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Understanding Social Media and Teenagers – My new online course!

Since… forever… I’ve been helping youth workers understand and better use social media for their ministry. Seriously, since the AOL chat room days. 

And for the past several years my “go to” seminar at training events has been called “Teenagers + the Small Screen” where I help you get a framework of understanding why teenagers are so into their phones and specifically social media as well as current trends, stats, etc.

This month we took that seminar and reshaped it as a brand new Cartel Course, Understanding Teenagers and Social Media.

It’s got 5 video sessions of content where you’ll get to see and hear from me as well as 5 follow-ups which are going to help you cement and continue some of that learning.

We’ve been doing Courses now for 2 months and I have to say… my favorite part of it is that I get to interact with folks taking courses. When you take a course, I’m with you every step of the way. And that’s super fun for me!

If you want to learn more about my course, Understanding Teenagers and Social Media, click here. (It’s “on sale” for $30 until 10/31/2016)

social media

Stop Gawking

Rubbernecking, gawking, eyeball, peer, rivet, glare, ogle. 

These are synonyms for what the 24/7 news cycle wants out of you.

The antonym? There’s only one:



When the News is More than The News

About 18 months ago I had the epiphany. Huffington Post and CNN weren’t showing me news. They were showing me commentary about the news that was specifically designed to get me to react. I wrote about that in the post, Reaction Porn.

In some quite literal ways news organizations have used analytics and algorithms to shape content designed not to inform the public but with two specific goals:

  1. To keep you watching/reading.
  2. To garner a reaction. Specifically, share it on social media.

The “why” behind that is fairly simple. To keep the ad dollars flowing they need your eyeballs on the TV and they need the page views of getting your friends to click links so they can see ads, too.

It’s not evil. It’s not slanted. It’s not necessarily immoral. These are businesses, owned by some of the largest media empires on the planet, and they need their money.

But it is bad for you. It’s manipulative. For me, it literally seemed to control my blood pressure. And it wasn’t making me better informed: It was making me more angry. 

Turning Off the News

So I quit the news cold turkey. Just flat out took it out of my loop.

No more No more HuffPo. Deprogrammed Fox ages ago. I don’t go to their websites. I don’t follow them on Facebook or Twitter. I rarely watch TV anyway… but I won’t go online to their feeds or click on links to some specific sites from Facebook. Below I’ll show you how I completely block myself from seeing links to specific outlets or people who post nonsense.

And you know what? I don’t miss it.

When “Breaking News” happens I’ll turn on CNN long enough to get caught up with what’s going on. But as soon as they switch to the three idiots on their panel to start debating “why” something happened or “what it means” I just turn it off. (Why do I do this? See #1 above.)

My Sources for News

IMG_8696It’s not that I completely tune out. Not at all. I’m just turning off the commentary.

Let me introduce you to the AP News mobile app. (Available for free on Android/iOS) I scroll through it once or twice a day, it’s not in my loop. Instead, I look through their generic feed quickly to read a couple top line news items. What I like about the AP app is that it’s the straight dope. Other agencies use AP as their source, they jump off of the basics from the AP to add commentary. But the AP app is just a boring feed with little, if any, editorializing.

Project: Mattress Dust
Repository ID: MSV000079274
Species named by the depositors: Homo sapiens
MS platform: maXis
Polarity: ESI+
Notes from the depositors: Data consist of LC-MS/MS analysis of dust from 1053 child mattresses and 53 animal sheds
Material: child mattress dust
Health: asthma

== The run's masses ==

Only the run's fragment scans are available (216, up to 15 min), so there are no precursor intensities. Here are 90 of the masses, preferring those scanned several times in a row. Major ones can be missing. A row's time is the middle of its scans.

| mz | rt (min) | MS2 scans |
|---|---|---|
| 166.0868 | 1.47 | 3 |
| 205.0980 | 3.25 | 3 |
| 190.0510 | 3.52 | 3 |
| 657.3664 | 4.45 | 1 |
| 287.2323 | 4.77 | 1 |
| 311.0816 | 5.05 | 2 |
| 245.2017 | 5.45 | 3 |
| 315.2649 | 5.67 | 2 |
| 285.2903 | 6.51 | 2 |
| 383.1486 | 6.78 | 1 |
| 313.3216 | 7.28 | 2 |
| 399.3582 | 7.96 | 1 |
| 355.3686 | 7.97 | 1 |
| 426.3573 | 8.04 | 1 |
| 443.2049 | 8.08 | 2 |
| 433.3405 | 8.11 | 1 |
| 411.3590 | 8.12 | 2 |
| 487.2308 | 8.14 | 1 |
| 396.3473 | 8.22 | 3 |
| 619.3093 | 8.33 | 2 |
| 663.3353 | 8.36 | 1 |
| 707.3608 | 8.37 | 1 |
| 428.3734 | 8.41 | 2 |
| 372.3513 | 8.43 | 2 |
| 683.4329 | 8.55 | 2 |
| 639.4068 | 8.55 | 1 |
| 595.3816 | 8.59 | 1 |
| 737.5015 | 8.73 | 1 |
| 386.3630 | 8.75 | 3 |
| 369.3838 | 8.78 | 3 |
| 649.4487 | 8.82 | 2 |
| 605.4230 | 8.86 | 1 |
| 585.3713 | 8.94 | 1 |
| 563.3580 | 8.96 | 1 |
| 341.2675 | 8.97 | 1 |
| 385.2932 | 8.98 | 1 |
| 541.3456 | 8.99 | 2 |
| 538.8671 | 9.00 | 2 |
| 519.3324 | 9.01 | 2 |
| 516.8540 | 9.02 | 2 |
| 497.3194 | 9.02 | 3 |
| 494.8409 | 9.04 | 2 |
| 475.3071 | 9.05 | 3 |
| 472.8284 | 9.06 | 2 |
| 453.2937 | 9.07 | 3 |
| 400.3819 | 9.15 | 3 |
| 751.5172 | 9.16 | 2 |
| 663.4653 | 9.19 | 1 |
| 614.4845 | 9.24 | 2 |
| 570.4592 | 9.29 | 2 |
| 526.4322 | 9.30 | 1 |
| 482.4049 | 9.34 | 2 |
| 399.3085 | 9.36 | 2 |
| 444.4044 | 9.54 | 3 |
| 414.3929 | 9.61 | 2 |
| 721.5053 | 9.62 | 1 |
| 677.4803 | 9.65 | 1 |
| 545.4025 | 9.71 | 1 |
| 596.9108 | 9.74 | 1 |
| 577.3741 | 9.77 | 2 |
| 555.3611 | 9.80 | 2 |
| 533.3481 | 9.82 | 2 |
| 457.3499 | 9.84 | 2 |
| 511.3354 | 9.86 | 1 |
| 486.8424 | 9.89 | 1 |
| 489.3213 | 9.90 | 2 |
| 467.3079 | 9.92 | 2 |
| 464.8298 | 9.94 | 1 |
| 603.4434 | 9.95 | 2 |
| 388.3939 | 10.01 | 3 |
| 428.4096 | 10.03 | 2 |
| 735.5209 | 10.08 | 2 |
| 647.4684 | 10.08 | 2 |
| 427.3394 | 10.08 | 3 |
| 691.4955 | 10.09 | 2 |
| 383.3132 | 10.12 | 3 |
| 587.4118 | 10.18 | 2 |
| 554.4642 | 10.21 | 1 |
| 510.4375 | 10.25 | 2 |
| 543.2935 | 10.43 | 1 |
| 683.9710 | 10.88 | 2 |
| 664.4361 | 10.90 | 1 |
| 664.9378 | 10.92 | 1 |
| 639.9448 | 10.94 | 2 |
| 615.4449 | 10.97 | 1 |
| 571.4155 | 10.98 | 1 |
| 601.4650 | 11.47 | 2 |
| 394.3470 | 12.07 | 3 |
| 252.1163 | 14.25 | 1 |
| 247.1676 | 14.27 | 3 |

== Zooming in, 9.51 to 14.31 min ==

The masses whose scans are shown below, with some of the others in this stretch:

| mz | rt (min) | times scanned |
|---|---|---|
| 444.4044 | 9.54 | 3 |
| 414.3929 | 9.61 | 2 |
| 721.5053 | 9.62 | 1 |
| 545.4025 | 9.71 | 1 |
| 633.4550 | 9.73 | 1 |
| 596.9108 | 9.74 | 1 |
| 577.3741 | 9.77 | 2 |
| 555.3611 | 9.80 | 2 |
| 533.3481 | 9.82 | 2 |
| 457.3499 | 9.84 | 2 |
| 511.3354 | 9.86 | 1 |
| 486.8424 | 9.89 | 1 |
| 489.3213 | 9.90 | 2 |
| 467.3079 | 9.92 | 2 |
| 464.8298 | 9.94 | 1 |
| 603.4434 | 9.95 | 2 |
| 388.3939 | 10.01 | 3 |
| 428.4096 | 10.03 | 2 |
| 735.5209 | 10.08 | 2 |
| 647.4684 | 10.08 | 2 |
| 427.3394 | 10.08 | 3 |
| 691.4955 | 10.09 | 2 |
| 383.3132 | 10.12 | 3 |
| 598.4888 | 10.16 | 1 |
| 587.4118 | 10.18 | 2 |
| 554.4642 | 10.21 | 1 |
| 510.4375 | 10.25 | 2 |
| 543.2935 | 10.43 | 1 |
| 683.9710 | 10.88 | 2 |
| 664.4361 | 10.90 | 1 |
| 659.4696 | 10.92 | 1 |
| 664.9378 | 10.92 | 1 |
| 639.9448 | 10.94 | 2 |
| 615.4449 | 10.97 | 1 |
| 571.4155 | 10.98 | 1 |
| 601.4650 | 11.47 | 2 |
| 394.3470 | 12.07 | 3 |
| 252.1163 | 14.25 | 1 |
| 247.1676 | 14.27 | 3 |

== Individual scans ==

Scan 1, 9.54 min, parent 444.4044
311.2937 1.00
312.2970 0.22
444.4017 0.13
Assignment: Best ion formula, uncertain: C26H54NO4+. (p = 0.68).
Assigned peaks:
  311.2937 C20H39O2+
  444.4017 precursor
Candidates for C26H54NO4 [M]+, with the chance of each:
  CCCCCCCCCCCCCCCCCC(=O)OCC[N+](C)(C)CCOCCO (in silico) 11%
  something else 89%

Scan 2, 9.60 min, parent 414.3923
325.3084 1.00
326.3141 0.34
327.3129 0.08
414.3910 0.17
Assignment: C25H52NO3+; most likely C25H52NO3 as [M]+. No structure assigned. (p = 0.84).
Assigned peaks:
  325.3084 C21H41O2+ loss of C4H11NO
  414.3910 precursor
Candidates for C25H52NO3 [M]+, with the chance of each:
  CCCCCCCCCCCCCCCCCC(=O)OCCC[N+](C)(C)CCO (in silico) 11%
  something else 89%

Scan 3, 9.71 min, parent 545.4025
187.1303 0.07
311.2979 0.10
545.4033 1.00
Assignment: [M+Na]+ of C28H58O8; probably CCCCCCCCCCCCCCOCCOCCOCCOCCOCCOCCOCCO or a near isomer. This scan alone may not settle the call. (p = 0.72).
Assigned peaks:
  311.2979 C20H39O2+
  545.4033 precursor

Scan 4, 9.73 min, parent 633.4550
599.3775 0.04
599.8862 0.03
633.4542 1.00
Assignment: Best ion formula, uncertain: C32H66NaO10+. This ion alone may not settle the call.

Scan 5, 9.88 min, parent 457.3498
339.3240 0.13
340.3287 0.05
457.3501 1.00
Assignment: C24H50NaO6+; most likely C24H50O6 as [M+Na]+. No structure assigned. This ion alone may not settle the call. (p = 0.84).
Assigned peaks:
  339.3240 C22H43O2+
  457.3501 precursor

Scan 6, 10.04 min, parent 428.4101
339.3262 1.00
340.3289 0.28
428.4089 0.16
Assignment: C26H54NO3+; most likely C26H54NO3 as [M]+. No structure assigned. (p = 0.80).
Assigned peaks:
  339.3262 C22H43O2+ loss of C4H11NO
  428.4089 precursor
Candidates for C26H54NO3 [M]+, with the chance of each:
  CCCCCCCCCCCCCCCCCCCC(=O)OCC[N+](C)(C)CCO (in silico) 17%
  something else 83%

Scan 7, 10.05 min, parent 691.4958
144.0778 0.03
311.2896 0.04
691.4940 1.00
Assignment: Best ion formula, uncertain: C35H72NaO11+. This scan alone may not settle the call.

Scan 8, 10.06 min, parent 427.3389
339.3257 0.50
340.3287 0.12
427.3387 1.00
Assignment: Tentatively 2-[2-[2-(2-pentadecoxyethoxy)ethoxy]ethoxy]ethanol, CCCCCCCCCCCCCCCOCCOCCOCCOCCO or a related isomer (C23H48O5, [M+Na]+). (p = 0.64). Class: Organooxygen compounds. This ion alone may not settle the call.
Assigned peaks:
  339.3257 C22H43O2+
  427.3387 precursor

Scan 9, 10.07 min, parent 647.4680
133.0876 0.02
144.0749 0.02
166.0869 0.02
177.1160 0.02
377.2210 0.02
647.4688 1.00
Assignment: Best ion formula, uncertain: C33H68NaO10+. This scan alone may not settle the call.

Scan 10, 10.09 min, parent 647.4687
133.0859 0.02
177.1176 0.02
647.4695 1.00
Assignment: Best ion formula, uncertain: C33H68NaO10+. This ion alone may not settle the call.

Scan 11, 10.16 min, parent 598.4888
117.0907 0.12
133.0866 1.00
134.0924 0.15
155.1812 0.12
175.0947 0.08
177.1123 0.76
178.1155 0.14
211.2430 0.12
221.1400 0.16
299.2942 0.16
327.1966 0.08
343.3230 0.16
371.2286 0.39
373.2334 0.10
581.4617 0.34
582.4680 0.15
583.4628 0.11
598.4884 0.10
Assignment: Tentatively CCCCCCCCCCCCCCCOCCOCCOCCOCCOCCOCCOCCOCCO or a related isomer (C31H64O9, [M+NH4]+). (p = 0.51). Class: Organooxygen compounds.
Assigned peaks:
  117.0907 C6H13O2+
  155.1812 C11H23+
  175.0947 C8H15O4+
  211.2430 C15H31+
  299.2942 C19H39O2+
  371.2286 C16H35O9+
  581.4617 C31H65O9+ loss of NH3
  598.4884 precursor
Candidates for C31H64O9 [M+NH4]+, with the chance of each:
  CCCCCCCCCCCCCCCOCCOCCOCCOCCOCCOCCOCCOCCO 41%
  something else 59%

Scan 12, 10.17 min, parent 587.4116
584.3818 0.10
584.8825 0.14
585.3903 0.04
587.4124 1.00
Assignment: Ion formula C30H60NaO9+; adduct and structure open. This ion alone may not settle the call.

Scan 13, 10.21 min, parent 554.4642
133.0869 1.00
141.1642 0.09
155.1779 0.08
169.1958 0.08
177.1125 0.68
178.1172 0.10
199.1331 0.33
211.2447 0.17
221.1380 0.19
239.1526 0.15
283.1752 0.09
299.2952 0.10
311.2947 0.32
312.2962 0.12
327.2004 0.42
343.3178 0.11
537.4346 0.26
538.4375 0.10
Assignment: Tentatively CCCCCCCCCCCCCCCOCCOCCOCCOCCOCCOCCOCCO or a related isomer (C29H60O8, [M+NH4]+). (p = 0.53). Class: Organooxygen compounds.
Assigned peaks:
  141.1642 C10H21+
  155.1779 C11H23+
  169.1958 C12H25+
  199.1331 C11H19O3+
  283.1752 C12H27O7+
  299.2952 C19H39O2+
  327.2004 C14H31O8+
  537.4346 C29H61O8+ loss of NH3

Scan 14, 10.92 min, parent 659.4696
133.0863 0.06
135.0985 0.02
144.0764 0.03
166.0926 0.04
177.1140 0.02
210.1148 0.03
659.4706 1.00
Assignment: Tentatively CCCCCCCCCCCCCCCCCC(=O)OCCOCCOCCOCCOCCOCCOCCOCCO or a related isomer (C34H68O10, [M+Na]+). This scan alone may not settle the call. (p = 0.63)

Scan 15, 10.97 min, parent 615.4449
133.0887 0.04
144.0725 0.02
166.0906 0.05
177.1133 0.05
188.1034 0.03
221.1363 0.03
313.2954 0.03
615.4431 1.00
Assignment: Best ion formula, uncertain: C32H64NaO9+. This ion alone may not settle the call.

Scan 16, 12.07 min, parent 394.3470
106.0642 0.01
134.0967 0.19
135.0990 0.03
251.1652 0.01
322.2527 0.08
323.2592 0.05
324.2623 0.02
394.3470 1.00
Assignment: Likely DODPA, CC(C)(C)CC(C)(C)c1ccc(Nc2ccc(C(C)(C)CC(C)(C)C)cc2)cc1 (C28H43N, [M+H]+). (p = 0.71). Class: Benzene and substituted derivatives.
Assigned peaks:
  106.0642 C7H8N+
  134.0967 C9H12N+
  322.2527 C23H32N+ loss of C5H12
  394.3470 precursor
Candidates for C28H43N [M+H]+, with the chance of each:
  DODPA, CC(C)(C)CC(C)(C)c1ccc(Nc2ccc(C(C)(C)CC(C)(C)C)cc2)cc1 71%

Of course, I read local news. And to get a more global look at things I enjoy reading the BBC app.

But that’s it.

Tuning Out the Nonsense on Facebook

Like more than a billion other people on our planet, I really like Facebook. But I also understand that EVERYTHING I see on Facebook is filtered through Facebook’s algorithm which is designed for one thing and one thing only… getting me to spend more minutes on Facebook.  Facebook isn’t a free service. It’s a company that turns your attention span into the product they sell their advertisers. (Full disclosure: I’m a Facebook shareholder)

I bring sanity back to my Facebook feed by using Facebook’s built-in features to eliminate biased nonsense.

First, I shamelessly unfollow people who post reaction porn. Best part? They’ll never know. You’re still “friends” you just no longer see their stuff.

Unfollow Button

Second, I block sites from my feed that are annoying…

Once you start paying attention to websites and links that tend to raise your blood pressure you can very easily eliminate them. (Note: I’ve done this so extensively that I’m using something as an example that I wouldn’t normally block.)


You could spend 20 minutes and eliminate 95% of the reaction porn from your Facebook feed altogether.

Engage Local Issues. Be Aware of National Ones.

Yes, there are big national things that we should be aware about. Yes, there are breaking news items that’ll stop me cold and bring me to watch. But we all need to understand that things we’re learning about national and international news items is one tiny– often times skewed— view of what’s really going on. Until you actually engage with a story with your own eyes and put your own feet into a situation, you only know part of the story. The fact of the matter is that it’s not your responsibly to form firmly held opinions or reactions to news items that aren’t local to you. You need to understand that the reaction your feeling was created by someone with their own agenda.

That’s not to say I don’t engage on national news items or political policies. I’m going to continue to talk about gun control, immigration reform, school reform… but the more I’ve tuned out of the daily grind of reaction porn… the better and more focused I’ve found myself on things I’m actually accountable for doing. (e.g. No one pays me for my opinion on the news item of the day.)

The 2-Week Challenge

Try turning off your favorite news feeds for a couple weeks and see if it helps you get a better perspective on things. Deal?